Literary Device from the great gatsby?

What literary devices are these:

Sad and Lovely

Paralyzed with happiness

absurd, charming laugh.

I'm thinking of talking about the juxtaposition of two words that are on opposite ends and the irony of them (is it verbal, situational or dramatic?)

1 Answer

  • Roger
    Lv 7
    8 months ago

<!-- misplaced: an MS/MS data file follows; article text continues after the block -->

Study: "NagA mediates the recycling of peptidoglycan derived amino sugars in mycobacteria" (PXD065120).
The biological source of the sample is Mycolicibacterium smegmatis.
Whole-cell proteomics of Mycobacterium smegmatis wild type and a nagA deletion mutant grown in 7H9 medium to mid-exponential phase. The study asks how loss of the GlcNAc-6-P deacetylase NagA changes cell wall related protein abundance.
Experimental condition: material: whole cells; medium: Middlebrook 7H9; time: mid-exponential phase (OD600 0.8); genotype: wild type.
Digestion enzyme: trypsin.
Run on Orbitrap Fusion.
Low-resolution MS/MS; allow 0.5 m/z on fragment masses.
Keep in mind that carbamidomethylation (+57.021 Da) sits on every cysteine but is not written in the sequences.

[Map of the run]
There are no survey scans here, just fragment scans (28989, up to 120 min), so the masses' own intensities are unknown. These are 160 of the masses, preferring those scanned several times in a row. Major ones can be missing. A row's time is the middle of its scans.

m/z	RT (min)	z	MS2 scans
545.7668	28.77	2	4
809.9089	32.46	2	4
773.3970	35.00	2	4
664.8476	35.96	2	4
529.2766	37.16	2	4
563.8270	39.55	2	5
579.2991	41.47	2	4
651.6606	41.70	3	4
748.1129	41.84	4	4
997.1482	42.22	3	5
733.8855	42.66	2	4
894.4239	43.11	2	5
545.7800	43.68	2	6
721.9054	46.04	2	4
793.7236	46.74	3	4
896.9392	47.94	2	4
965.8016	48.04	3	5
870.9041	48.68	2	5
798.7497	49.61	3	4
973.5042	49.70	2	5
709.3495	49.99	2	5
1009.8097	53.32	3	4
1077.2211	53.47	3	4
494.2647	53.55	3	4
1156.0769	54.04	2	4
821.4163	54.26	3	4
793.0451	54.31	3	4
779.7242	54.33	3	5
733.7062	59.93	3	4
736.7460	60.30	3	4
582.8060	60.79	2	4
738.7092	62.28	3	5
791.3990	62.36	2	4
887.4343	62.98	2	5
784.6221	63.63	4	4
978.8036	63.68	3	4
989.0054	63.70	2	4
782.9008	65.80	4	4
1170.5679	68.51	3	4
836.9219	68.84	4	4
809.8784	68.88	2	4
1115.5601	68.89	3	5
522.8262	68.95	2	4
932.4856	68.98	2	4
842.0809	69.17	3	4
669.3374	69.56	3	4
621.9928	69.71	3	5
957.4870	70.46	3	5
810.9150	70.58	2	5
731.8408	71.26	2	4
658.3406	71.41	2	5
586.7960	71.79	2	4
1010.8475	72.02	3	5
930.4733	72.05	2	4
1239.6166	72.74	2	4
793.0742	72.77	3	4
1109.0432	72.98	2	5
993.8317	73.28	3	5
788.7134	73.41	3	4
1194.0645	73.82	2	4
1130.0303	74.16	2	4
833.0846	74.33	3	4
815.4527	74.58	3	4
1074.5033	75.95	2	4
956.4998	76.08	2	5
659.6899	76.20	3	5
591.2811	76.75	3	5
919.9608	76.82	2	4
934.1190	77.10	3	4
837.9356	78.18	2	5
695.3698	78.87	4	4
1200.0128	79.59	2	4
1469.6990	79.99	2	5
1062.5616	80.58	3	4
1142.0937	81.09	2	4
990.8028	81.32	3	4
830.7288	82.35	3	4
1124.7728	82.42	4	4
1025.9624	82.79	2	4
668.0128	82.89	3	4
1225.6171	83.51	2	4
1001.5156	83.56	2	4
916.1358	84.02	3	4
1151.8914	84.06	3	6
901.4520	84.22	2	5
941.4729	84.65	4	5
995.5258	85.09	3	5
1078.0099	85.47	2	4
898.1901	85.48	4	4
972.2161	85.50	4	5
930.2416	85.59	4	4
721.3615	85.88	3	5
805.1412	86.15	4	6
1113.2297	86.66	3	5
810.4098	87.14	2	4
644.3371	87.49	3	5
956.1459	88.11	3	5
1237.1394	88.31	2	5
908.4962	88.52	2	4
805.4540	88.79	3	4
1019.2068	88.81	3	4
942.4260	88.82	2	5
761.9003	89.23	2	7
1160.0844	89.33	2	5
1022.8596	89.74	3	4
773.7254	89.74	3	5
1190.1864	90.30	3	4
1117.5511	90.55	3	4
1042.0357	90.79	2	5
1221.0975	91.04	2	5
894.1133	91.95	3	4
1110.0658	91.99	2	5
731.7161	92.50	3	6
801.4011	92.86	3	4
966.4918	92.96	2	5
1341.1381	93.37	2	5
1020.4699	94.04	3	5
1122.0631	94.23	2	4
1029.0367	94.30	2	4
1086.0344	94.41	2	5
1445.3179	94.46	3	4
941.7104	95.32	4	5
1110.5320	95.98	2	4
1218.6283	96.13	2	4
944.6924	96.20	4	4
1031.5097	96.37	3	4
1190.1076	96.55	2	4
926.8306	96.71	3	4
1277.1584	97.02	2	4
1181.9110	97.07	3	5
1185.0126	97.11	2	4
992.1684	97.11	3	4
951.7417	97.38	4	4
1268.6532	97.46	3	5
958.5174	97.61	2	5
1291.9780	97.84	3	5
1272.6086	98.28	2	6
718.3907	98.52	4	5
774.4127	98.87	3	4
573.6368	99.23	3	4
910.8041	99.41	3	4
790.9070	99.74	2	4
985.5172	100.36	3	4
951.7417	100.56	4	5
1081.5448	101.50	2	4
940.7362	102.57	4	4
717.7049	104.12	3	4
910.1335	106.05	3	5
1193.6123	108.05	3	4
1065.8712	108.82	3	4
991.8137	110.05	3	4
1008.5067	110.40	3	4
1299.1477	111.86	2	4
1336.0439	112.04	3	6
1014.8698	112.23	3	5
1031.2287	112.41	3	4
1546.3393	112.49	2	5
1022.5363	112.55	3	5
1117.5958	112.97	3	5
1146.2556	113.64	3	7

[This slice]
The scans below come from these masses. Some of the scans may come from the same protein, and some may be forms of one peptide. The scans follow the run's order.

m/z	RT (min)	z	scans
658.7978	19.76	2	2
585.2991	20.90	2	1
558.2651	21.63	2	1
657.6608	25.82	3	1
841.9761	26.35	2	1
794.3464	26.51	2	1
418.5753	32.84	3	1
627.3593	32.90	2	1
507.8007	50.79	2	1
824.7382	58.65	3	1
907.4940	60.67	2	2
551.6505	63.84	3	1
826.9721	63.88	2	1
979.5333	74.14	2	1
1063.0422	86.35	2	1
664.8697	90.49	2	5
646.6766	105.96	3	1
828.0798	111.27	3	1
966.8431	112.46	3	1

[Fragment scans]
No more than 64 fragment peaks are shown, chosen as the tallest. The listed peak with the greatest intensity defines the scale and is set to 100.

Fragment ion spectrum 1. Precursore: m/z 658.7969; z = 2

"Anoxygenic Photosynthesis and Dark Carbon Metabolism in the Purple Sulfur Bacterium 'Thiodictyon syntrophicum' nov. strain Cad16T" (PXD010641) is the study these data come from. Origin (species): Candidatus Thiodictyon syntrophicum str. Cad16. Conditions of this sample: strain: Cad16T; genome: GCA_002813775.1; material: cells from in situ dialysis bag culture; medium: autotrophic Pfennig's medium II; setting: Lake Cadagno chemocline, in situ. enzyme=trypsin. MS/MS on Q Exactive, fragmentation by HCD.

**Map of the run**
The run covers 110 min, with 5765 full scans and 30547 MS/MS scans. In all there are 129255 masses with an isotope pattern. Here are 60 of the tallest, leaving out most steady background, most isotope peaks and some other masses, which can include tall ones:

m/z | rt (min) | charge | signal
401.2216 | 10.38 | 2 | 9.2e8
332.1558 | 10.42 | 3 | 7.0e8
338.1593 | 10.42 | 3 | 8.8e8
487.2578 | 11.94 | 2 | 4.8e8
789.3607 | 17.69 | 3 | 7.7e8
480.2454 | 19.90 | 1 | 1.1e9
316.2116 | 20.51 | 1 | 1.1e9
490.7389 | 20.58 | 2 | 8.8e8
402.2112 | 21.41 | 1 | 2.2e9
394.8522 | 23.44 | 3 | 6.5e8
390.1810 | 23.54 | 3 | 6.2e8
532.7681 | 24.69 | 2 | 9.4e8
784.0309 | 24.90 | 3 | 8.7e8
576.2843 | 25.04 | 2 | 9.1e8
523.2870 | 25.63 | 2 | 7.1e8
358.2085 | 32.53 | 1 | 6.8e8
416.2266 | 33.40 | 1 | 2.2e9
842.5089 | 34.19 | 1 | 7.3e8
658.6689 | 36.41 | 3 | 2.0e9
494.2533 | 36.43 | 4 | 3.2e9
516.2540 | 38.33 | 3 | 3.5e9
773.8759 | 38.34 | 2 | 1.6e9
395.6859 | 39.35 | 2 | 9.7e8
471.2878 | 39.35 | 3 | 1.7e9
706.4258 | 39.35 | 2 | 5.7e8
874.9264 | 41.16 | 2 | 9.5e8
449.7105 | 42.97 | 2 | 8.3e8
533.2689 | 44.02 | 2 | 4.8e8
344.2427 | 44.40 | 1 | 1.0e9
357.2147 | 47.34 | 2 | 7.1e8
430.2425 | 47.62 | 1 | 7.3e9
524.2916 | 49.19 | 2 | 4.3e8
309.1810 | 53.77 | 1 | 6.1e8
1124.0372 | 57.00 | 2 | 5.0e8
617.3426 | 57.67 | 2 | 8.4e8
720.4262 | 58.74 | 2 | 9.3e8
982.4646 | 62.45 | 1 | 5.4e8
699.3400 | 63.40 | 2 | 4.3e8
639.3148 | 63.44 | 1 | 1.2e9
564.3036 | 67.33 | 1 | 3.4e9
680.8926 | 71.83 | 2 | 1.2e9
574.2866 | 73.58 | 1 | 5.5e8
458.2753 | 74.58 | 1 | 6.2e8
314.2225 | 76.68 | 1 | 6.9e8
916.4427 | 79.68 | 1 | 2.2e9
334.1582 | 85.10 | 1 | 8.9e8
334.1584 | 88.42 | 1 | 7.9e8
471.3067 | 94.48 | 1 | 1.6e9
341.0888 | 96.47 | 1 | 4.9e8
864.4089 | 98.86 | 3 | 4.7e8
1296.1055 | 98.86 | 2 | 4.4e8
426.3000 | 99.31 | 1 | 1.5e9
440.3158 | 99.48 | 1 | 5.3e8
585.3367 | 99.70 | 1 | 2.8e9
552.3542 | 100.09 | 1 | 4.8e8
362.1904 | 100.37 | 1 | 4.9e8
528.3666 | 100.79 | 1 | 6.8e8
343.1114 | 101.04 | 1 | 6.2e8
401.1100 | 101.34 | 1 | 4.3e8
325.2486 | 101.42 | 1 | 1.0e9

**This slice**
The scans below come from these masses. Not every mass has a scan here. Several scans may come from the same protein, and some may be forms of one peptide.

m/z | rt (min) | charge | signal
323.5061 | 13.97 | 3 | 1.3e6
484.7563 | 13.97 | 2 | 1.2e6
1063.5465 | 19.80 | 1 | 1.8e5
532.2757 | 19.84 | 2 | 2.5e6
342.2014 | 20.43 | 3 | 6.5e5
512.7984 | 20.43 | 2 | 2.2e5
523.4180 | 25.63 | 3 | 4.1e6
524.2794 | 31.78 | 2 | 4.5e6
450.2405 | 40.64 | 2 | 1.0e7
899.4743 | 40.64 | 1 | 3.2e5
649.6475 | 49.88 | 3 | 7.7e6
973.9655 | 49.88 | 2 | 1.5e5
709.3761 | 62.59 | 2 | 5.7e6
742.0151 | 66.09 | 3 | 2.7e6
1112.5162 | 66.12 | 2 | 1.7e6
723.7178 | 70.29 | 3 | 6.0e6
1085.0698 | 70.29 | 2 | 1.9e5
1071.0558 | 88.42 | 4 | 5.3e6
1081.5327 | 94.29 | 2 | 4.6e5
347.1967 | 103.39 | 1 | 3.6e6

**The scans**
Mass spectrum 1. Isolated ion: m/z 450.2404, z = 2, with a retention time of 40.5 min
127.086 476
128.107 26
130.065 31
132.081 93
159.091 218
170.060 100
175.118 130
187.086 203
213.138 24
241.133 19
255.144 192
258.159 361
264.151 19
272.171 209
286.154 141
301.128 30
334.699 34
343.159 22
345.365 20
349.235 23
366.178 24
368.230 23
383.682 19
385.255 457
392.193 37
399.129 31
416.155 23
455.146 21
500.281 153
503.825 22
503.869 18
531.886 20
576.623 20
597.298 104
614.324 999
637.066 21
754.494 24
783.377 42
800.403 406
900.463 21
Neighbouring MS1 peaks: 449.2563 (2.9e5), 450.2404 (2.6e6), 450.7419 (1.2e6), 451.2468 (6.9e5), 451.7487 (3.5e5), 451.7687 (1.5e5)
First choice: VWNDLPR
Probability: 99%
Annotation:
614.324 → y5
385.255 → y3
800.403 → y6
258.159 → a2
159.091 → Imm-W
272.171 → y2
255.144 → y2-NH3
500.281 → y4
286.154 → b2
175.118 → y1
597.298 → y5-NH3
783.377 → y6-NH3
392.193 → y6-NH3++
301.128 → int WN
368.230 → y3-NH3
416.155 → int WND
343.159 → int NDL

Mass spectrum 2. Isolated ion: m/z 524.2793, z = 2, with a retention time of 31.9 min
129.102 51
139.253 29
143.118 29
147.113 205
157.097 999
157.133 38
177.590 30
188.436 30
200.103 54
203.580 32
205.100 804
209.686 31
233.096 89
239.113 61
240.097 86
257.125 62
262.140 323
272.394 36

They are paradoxes of a sort. Something that is sad is not usually considered lovely. Paralysis is highly negative; happiness is positive. A laugh that is absurd may be edgy and a little crazy; charm draws one closer, is enchanting and safe. None of these blendings is meant to suggest profundity or the quality of being riven or split; on the contrary, the unifying of opposites suggests glamour and grace. No extremes of emotion are involved. The touch is lightly ironic, as you say. It's verbal irony. Daisy utters the middle phrase, and the other two apply to Daisy (Nick says them) so they're all embodied in a person who is a little frivolous but also the romantic center of the story., the princess, Daisy Fay (Buchanan).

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